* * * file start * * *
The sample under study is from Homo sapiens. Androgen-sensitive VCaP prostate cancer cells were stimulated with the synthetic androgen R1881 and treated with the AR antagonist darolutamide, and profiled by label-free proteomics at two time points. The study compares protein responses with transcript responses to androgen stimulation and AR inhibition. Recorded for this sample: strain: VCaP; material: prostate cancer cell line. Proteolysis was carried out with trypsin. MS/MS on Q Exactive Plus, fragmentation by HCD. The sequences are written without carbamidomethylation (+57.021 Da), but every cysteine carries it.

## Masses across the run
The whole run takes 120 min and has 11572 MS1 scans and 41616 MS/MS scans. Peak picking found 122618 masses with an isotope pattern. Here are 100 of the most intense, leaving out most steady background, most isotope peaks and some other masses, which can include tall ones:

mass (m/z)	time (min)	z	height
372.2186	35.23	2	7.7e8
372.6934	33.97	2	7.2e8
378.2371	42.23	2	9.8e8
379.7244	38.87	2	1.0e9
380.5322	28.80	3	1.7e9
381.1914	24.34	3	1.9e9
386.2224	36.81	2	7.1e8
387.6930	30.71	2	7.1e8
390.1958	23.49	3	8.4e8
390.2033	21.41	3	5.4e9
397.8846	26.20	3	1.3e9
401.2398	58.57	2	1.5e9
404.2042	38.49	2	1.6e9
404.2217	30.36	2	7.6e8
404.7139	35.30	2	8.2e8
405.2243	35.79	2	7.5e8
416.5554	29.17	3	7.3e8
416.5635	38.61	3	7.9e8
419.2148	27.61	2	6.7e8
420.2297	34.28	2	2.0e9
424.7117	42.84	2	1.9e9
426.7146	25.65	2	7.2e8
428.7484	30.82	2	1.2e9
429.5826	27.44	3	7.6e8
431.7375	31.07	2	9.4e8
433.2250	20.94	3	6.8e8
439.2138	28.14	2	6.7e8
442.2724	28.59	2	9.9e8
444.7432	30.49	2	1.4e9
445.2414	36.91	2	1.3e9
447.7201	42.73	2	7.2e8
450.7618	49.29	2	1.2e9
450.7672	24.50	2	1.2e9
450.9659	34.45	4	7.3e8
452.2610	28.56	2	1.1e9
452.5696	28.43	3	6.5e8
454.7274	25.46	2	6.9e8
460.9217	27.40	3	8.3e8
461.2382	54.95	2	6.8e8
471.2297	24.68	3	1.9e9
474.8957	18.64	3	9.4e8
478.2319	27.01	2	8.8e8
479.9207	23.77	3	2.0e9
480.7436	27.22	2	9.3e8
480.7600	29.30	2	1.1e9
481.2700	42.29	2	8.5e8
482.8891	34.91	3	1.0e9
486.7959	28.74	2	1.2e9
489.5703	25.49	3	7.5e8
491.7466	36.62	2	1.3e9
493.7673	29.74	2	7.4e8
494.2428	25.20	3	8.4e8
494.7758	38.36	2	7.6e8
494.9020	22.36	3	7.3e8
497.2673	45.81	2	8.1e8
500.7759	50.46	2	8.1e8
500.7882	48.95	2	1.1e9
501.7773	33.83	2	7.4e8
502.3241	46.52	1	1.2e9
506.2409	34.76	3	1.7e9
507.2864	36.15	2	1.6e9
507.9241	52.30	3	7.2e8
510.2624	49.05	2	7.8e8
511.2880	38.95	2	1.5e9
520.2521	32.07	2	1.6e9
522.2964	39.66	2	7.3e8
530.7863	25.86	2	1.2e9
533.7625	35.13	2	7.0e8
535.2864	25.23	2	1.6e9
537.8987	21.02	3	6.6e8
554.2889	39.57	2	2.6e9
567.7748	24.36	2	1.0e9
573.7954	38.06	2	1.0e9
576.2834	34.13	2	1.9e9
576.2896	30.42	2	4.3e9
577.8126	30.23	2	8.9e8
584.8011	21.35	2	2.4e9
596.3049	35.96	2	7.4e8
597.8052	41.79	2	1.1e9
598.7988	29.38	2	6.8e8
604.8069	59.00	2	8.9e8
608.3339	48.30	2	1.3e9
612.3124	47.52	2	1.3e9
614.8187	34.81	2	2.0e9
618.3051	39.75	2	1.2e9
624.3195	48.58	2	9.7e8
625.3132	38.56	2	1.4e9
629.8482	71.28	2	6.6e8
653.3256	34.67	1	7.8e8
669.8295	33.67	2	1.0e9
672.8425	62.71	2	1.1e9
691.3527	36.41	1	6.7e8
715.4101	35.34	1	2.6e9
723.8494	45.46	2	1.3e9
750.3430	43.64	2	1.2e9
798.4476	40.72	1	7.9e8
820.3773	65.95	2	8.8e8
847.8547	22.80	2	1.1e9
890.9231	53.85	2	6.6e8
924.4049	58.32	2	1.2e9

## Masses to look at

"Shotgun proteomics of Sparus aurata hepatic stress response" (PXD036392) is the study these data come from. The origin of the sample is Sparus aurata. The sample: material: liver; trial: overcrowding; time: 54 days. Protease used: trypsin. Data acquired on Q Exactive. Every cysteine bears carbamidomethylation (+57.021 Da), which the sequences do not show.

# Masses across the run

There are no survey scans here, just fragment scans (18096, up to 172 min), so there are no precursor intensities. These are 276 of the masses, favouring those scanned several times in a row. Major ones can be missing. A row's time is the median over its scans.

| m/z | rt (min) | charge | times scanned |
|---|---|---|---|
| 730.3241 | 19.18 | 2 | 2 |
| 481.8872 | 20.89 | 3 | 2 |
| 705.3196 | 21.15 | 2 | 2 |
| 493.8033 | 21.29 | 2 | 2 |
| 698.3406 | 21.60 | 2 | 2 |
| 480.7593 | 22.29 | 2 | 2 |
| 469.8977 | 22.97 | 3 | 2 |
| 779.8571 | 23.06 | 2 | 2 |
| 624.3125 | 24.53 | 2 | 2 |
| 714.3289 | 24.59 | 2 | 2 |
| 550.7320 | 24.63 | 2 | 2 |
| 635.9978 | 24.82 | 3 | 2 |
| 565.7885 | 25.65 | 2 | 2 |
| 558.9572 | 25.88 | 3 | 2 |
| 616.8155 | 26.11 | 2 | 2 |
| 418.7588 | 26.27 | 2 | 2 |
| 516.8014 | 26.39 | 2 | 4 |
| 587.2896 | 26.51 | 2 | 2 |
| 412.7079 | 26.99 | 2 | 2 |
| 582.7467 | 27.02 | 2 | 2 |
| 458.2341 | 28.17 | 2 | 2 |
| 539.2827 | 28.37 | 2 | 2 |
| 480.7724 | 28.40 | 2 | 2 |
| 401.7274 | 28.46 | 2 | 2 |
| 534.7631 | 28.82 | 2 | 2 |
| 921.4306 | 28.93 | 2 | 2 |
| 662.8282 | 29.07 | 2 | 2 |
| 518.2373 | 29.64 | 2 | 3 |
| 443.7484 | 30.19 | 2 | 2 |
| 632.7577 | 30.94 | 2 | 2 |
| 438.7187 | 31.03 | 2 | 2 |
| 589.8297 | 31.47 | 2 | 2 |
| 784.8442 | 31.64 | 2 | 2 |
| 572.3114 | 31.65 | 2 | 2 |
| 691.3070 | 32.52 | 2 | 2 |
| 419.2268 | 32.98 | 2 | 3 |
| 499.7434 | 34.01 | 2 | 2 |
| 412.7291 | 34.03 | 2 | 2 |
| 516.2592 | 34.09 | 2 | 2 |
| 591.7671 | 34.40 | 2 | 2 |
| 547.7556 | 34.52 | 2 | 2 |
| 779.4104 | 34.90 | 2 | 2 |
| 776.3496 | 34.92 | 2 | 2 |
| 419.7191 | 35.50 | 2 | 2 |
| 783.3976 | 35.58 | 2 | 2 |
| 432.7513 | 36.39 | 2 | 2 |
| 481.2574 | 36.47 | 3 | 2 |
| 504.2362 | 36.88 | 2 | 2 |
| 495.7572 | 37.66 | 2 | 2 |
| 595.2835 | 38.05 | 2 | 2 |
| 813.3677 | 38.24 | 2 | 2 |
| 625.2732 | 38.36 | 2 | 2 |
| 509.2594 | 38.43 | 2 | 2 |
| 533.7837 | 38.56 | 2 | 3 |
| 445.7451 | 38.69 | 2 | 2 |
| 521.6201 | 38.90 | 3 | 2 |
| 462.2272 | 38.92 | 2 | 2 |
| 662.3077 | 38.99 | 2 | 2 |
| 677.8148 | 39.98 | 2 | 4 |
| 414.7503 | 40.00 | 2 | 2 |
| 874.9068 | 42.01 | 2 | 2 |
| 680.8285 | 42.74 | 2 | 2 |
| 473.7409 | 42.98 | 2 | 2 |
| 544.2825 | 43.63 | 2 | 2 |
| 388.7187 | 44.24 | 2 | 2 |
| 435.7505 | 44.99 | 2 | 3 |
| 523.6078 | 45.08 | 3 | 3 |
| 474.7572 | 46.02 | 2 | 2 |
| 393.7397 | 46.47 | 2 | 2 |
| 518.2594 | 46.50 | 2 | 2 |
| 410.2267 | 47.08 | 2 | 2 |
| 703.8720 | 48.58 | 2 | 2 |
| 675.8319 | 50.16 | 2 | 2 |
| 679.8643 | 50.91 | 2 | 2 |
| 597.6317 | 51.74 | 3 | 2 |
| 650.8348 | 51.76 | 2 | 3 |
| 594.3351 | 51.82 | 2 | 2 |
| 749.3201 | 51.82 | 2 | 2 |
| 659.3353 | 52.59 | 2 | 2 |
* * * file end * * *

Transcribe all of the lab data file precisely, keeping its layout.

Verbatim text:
The sample under study is from Homo sapiens. Androgen-sensitive VCaP prostate cancer cells were stimulated with the synthetic androgen R1881 and treated with the AR antagonist darolutamide, and profiled by label-free proteomics at two time points. The study compares protein responses with transcript responses to androgen stimulation and AR inhibition. Recorded for this sample: strain: VCaP; material: prostate cancer cell line. Proteolysis was carried out with trypsin. MS/MS on Q Exactive Plus, fragmentation by HCD. The sequences are written without carbamidomethylation (+57.021 Da), but every cysteine carries it.

## Masses across the run
The whole run takes 120 min and has 11572 MS1 scans and 41616 MS/MS scans. Peak picking found 122618 masses with an isotope pattern. Here are 100 of the most intense, leaving out most steady background, most isotope peaks and some other masses, which can include tall ones:

mass (m/z)	time (min)	z	height
372.2186	35.23	2	7.7e8
372.6934	33.97	2	7.2e8
378.2371	42.23	2	9.8e8
379.7244	38.87	2	1.0e9
380.5322	28.80	3	1.7e9
381.1914	24.34	3	1.9e9
386.2224	36.81	2	7.1e8
387.6930	30.71	2	7.1e8
390.1958	23.49	3	8.4e8
390.2033	21.41	3	5.4e9
397.8846	26.20	3	1.3e9
401.2398	58.57	2	1.5e9
404.2042	38.49	2	1.6e9
404.2217	30.36	2	7.6e8
404.7139	35.30	2	8.2e8
405.2243	35.79	2	7.5e8
416.5554	29.17	3	7.3e8
416.5635	38.61	3	7.9e8
419.2148	27.61	2	6.7e8
420.2297	34.28	2	2.0e9
424.7117	42.84	2	1.9e9
426.7146	25.65	2	7.2e8
428.7484	30.82	2	1.2e9
429.5826	27.44	3	7.6e8
431.7375	31.07	2	9.4e8
433.2250	20.94	3	6.8e8
439.2138	28.14	2	6.7e8
442.2724	28.59	2	9.9e8
444.7432	30.49	2	1.4e9
445.2414	36.91	2	1.3e9
447.7201	42.73	2	7.2e8
450.7618	49.29	2	1.2e9
450.7672	24.50	2	1.2e9
450.9659	34.45	4	7.3e8
452.2610	28.56	2	1.1e9
452.5696	28.43	3	6.5e8
454.7274	25.46	2	6.9e8
460.9217	27.40	3	8.3e8
461.2382	54.95	2	6.8e8
471.2297	24.68	3	1.9e9
474.8957	18.64	3	9.4e8
478.2319	27.01	2	8.8e8
479.9207	23.77	3	2.0e9
480.7436	27.22	2	9.3e8
480.7600	29.30	2	1.1e9
481.2700	42.29	2	8.5e8
482.8891	34.91	3	1.0e9
486.7959	28.74	2	1.2e9
489.5703	25.49	3	7.5e8
491.7466	36.62	2	1.3e9
493.7673	29.74	2	7.4e8
494.2428	25.20	3	8.4e8
494.7758	38.36	2	7.6e8
494.9020	22.36	3	7.3e8
497.2673	45.81	2	8.1e8
500.7759	50.46	2	8.1e8
500.7882	48.95	2	1.1e9
501.7773	33.83	2	7.4e8
502.3241	46.52	1	1.2e9
506.2409	34.76	3	1.7e9
507.2864	36.15	2	1.6e9
507.9241	52.30	3	7.2e8
510.2624	49.05	2	7.8e8
511.2880	38.95	2	1.5e9
520.2521	32.07	2	1.6e9
522.2964	39.66	2	7.3e8
530.7863	25.86	2	1.2e9
533.7625	35.13	2	7.0e8
535.2864	25.23	2	1.6e9
537.8987	21.02	3	6.6e8
554.2889	39.57	2	2.6e9
567.7748	24.36	2	1.0e9
573.7954	38.06	2	1.0e9
576.2834	34.13	2	1.9e9
576.2896	30.42	2	4.3e9
577.8126	30.23	2	8.9e8
584.8011	21.35	2	2.4e9
596.3049	35.96	2	7.4e8
597.8052	41.79	2	1.1e9
598.7988	29.38	2	6.8e8
604.8069	59.00	2	8.9e8
608.3339	48.30	2	1.3e9
612.3124	47.52	2	1.3e9
614.8187	34.81	2	2.0e9
618.3051	39.75	2	1.2e9
624.3195	48.58	2	9.7e8
625.3132	38.56	2	1.4e9
629.8482	71.28	2	6.6e8
653.3256	34.67	1	7.8e8
669.8295	33.67	2	1.0e9
672.8425	62.71	2	1.1e9
691.3527	36.41	1	6.7e8
715.4101	35.34	1	2.6e9
723.8494	45.46	2	1.3e9
750.3430	43.64	2	1.2e9
798.4476	40.72	1	7.9e8
820.3773	65.95	2	8.8e8
847.8547	22.80	2	1.1e9
890.9231	53.85	2	6.6e8
924.4049	58.32	2	1.2e9

## Masses to look at

"Shotgun proteomics of Sparus aurata hepatic stress response" (PXD036392) is the study these data come from. The origin of the sample is Sparus aurata. The sample: material: liver; trial: overcrowding; time: 54 days. Protease used: trypsin. Data acquired on Q Exactive. Every cysteine bears carbamidomethylation (+57.021 Da), which the sequences do not show.

# Masses across the run

There are no survey scans here, just fragment scans (18096, up to 172 min), so there are no precursor intensities. These are 276 of the masses, favouring those scanned several times in a row. Major ones can be missing. A row's time is the median over its scans.

| m/z | rt (min) | charge | times scanned |
|---|---|---|---|
| 730.3241 | 19.18 | 2 | 2 |
| 481.8872 | 20.89 | 3 | 2 |
| 705.3196 | 21.15 | 2 | 2 |
| 493.8033 | 21.29 | 2 | 2 |
| 698.3406 | 21.60 | 2 | 2 |
| 480.7593 | 22.29 | 2 | 2 |
| 469.8977 | 22.97 | 3 | 2 |
| 779.8571 | 23.06 | 2 | 2 |
| 624.3125 | 24.53 | 2 | 2 |
| 714.3289 | 24.59 | 2 | 2 |
| 550.7320 | 24.63 | 2 | 2 |
| 635.9978 | 24.82 | 3 | 2 |
| 565.7885 | 25.65 | 2 | 2 |
| 558.9572 | 25.88 | 3 | 2 |
| 616.8155 | 26.11 | 2 | 2 |
| 418.7588 | 26.27 | 2 | 2 |
| 516.8014 | 26.39 | 2 | 4 |
| 587.2896 | 26.51 | 2 | 2 |
| 412.7079 | 26.99 | 2 | 2 |
| 582.7467 | 27.02 | 2 | 2 |
| 458.2341 | 28.17 | 2 | 2 |
| 539.2827 | 28.37 | 2 | 2 |
| 480.7724 | 28.40 | 2 | 2 |
| 401.7274 | 28.46 | 2 | 2 |
| 534.7631 | 28.82 | 2 | 2 |
| 921.4306 | 28.93 | 2 | 2 |
| 662.8282 | 29.07 | 2 | 2 |
| 518.2373 | 29.64 | 2 | 3 |
| 443.7484 | 30.19 | 2 | 2 |
| 632.7577 | 30.94 | 2 | 2 |
| 438.7187 | 31.03 | 2 | 2 |
| 589.8297 | 31.47 | 2 | 2 |
| 784.8442 | 31.64 | 2 | 2 |
| 572.3114 | 31.65 | 2 | 2 |
| 691.3070 | 32.52 | 2 | 2 |
| 419.2268 | 32.98 | 2 | 3 |
| 499.7434 | 34.01 | 2 | 2 |
| 412.7291 | 34.03 | 2 | 2 |
| 516.2592 | 34.09 | 2 | 2 |
| 591.7671 | 34.40 | 2 | 2 |
| 547.7556 | 34.52 | 2 | 2 |
| 779.4104 | 34.90 | 2 | 2 |
| 776.3496 | 34.92 | 2 | 2 |
| 419.7191 | 35.50 | 2 | 2 |
| 783.3976 | 35.58 | 2 | 2 |
| 432.7513 | 36.39 | 2 | 2 |
| 481.2574 | 36.47 | 3 | 2 |
| 504.2362 | 36.88 | 2 | 2 |
| 495.7572 | 37.66 | 2 | 2 |
| 595.2835 | 38.05 | 2 | 2 |
| 813.3677 | 38.24 | 2 | 2 |
| 625.2732 | 38.36 | 2 | 2 |
| 509.2594 | 38.43 | 2 | 2 |
| 533.7837 | 38.56 | 2 | 3 |
| 445.7451 | 38.69 | 2 | 2 |
| 521.6201 | 38.90 | 3 | 2 |
| 462.2272 | 38.92 | 2 | 2 |
| 662.3077 | 38.99 | 2 | 2 |
| 677.8148 | 39.98 | 2 | 4 |
| 414.7503 | 40.00 | 2 | 2 |
| 874.9068 | 42.01 | 2 | 2 |
| 680.8285 | 42.74 | 2 | 2 |
| 473.7409 | 42.98 | 2 | 2 |
| 544.2825 | 43.63 | 2 | 2 |
| 388.7187 | 44.24 | 2 | 2 |
| 435.7505 | 44.99 | 2 | 3 |
| 523.6078 | 45.08 | 3 | 3 |
| 474.7572 | 46.02 | 2 | 2 |
| 393.7397 | 46.47 | 2 | 2 |
| 518.2594 | 46.50 | 2 | 2 |
| 410.2267 | 47.08 | 2 | 2 |
| 703.8720 | 48.58 | 2 | 2 |
| 675.8319 | 50.16 | 2 | 2 |
| 679.8643 | 50.91 | 2 | 2 |
| 597.6317 | 51.74 | 3 | 2 |
| 650.8348 | 51.76 | 2 | 3 |
| 594.3351 | 51.82 | 2 | 2 |
| 749.3201 | 51.82 | 2 | 2 |
| 659.3353 | 52.59 | 2 | 2 |